Federal Theatre Project

USA theatre company 1935 - 1939 / From Wikipedia, the free encyclopedia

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The Federal Theatre Project (FTP; 1935–1939) was a theatre program established during the Great Depression as part of the New Deal to fund live artistic performances and entertainment programs in the United States. It was one of five Federal Project Number One projects sponsored by the Works Progress Administration, created not as a cultural activity but as a relief measure to employ artists, writers, directors, and theater workers. National director Hallie Flanagan shaped the FTP into a federation of regional theaters that created relevant art, encouraged experimentation in new forms and techniques, and made it possible for millions of Americans to see live theatre for the first time.[1] Although The Federal Theatre project consumed only 0.5% of the allocated budget from the WPA and was widely considered a commercial and critical success, the project became a source of heated political contention. Congress responded to the project's racial integration and accusations of Communist infiltration and cancelled its funding effective June 30, 1939.[2][3] One month before the project's end, drama critic Brooks Atkinson summarized: "Although the Federal Theatre is far from perfect, it has kept an average of ten thousand people employed on work that has helped to lift the dead weight from the lives of millions of Americans. It has been the best friend the theatre as an institution has ever had in this country."[4]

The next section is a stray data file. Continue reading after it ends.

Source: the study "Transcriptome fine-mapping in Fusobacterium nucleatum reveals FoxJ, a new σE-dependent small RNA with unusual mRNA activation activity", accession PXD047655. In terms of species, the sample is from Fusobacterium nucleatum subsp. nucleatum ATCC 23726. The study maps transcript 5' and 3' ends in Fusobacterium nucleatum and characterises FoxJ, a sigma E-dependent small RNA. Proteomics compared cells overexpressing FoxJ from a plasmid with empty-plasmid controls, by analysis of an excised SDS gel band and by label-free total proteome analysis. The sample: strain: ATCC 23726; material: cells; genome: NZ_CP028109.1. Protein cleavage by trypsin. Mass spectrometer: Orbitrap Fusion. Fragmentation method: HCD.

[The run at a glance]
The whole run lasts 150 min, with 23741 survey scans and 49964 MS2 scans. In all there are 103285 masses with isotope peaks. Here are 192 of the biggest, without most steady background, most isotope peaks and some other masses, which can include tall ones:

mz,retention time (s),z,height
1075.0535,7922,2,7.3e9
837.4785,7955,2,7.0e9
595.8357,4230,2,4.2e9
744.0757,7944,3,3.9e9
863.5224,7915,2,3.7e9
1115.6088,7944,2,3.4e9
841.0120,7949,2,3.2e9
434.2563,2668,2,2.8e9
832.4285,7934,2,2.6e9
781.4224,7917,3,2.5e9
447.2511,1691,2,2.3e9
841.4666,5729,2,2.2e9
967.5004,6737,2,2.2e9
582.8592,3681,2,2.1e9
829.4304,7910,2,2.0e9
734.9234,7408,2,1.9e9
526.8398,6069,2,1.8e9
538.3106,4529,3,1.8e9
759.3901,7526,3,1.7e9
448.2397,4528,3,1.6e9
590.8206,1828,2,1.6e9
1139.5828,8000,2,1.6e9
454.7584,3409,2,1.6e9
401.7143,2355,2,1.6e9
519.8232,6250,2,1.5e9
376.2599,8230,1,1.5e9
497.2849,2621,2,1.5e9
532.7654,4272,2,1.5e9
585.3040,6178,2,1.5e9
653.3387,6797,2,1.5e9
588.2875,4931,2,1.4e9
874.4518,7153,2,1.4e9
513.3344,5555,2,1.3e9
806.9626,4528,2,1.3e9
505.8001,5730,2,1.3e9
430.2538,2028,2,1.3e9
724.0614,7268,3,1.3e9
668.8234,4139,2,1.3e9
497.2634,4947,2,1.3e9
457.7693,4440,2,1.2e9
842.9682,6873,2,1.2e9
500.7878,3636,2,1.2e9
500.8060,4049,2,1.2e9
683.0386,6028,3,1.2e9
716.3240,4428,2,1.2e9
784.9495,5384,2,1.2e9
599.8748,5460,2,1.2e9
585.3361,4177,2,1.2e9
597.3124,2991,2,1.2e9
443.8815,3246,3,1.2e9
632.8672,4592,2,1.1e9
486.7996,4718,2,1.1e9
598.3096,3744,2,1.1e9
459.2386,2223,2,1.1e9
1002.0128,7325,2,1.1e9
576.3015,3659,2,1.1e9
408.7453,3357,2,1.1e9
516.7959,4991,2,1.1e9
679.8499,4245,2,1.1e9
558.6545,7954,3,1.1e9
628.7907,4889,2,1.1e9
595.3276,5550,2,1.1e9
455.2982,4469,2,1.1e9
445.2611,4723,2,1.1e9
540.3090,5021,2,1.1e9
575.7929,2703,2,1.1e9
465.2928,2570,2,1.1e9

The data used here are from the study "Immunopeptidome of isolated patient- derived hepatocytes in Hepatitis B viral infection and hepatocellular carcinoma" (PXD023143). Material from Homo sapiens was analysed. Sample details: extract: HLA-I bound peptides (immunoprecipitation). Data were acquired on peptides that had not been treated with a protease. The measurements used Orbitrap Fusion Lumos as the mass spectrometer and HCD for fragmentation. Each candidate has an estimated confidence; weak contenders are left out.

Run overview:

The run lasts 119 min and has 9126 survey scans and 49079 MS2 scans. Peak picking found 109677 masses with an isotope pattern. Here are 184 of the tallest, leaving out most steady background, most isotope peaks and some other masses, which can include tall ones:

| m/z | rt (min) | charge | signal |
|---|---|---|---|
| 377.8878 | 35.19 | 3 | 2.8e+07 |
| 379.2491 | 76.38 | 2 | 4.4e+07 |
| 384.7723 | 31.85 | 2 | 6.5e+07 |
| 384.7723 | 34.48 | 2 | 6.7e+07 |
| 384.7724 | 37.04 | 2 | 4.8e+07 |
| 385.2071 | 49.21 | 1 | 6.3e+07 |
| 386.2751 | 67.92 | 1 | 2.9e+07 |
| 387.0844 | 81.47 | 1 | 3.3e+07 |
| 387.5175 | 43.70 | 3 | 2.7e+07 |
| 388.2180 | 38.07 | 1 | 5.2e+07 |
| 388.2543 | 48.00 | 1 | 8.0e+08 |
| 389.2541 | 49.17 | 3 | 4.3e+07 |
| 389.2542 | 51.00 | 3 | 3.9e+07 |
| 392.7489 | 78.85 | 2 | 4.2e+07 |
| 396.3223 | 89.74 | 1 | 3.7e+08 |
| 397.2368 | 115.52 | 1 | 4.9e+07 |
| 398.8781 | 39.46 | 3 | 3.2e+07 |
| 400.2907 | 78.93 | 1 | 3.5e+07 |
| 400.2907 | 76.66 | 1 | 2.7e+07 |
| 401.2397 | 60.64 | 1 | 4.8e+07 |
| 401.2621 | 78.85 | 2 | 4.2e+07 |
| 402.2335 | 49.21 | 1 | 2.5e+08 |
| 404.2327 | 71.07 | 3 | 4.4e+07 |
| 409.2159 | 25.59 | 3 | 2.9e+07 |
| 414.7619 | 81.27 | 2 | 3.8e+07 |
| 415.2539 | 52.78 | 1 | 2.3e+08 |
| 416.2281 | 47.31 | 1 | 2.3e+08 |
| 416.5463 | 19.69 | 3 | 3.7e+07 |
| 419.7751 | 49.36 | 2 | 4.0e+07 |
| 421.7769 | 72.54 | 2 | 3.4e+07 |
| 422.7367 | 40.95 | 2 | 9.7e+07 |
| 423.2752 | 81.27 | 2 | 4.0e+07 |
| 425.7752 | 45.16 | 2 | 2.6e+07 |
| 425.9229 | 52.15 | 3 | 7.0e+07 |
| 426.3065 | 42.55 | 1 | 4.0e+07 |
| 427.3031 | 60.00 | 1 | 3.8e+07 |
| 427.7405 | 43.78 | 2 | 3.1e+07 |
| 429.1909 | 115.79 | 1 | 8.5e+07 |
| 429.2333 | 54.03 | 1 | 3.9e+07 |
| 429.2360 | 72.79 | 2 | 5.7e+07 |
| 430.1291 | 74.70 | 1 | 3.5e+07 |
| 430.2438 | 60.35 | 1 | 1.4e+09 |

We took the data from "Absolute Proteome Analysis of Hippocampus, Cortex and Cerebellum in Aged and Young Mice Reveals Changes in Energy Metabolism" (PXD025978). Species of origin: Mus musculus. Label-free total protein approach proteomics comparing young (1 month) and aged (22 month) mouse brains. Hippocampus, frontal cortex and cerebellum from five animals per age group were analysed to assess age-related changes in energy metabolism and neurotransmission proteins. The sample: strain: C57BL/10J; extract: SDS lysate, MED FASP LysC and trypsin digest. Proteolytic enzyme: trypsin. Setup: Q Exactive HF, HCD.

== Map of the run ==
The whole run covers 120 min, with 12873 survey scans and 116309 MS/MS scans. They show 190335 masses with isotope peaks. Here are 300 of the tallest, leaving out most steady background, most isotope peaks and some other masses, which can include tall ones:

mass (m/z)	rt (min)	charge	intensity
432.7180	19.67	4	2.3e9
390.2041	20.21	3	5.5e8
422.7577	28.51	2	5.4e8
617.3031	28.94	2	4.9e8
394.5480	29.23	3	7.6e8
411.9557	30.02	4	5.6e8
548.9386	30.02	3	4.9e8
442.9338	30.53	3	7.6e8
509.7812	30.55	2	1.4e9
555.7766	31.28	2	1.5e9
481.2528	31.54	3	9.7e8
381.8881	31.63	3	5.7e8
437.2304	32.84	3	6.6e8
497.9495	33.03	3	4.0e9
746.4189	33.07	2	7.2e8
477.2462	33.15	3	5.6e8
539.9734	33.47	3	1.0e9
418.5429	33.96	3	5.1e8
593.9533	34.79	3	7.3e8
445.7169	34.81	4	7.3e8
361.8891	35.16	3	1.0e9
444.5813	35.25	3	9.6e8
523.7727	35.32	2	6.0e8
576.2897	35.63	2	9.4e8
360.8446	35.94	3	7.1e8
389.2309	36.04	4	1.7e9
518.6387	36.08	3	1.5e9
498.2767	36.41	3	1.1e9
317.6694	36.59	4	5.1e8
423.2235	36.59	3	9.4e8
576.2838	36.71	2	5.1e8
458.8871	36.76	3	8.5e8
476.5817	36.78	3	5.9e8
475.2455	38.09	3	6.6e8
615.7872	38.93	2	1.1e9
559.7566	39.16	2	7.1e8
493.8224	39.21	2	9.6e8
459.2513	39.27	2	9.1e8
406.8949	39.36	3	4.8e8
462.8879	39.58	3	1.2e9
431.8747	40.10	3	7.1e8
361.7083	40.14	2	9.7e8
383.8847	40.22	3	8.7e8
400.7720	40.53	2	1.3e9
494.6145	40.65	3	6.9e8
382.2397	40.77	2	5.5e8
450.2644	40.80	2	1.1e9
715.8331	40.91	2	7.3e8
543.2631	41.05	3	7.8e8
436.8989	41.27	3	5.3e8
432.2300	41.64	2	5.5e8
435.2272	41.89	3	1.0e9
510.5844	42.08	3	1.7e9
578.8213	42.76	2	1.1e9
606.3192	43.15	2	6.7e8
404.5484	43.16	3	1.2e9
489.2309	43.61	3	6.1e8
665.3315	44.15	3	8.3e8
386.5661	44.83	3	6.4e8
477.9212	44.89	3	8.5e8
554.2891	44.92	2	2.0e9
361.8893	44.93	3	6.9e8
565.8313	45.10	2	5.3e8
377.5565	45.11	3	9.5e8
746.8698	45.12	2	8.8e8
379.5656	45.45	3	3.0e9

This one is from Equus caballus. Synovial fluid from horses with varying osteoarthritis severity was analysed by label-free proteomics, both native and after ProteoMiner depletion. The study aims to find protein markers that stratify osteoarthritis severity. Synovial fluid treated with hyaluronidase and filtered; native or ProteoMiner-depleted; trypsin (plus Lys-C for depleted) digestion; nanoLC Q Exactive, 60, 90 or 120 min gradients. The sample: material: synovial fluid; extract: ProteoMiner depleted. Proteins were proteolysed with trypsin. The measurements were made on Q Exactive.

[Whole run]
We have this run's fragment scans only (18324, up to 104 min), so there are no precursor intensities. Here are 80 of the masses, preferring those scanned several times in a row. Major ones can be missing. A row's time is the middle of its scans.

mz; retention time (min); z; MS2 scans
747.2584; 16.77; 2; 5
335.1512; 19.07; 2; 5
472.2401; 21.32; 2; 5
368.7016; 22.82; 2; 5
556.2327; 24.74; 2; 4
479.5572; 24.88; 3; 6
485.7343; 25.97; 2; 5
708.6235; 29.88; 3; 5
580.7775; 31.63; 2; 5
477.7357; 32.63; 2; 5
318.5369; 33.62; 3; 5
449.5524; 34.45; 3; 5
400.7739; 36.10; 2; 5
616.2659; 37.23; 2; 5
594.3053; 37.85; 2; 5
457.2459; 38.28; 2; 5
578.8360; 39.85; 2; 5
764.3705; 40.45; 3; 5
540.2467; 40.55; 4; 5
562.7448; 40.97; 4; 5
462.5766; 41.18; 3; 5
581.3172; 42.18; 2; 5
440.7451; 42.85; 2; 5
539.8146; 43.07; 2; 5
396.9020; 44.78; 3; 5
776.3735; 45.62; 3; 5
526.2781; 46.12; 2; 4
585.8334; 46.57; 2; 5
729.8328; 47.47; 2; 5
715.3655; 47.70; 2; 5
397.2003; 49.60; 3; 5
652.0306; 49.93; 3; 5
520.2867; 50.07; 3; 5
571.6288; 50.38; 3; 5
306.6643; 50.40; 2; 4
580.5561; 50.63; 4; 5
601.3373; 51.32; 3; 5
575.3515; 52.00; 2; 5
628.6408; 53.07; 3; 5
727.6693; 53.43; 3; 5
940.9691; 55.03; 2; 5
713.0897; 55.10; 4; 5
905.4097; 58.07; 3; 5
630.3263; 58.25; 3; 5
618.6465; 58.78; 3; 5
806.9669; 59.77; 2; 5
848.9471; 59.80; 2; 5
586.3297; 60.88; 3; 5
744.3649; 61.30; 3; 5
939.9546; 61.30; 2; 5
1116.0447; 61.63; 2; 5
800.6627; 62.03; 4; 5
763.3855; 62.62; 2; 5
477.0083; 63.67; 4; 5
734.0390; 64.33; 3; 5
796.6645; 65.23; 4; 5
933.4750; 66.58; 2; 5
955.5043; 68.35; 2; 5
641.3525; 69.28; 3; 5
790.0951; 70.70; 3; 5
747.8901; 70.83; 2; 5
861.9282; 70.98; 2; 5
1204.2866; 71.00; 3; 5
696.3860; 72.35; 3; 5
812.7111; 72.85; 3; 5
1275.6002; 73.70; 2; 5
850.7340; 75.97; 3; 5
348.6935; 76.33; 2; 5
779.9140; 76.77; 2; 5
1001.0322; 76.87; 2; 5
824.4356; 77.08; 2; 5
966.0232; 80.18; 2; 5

National director Hallie Flanagan with bulletin boards identifying Federal Theatre Project productions under way throughout the United States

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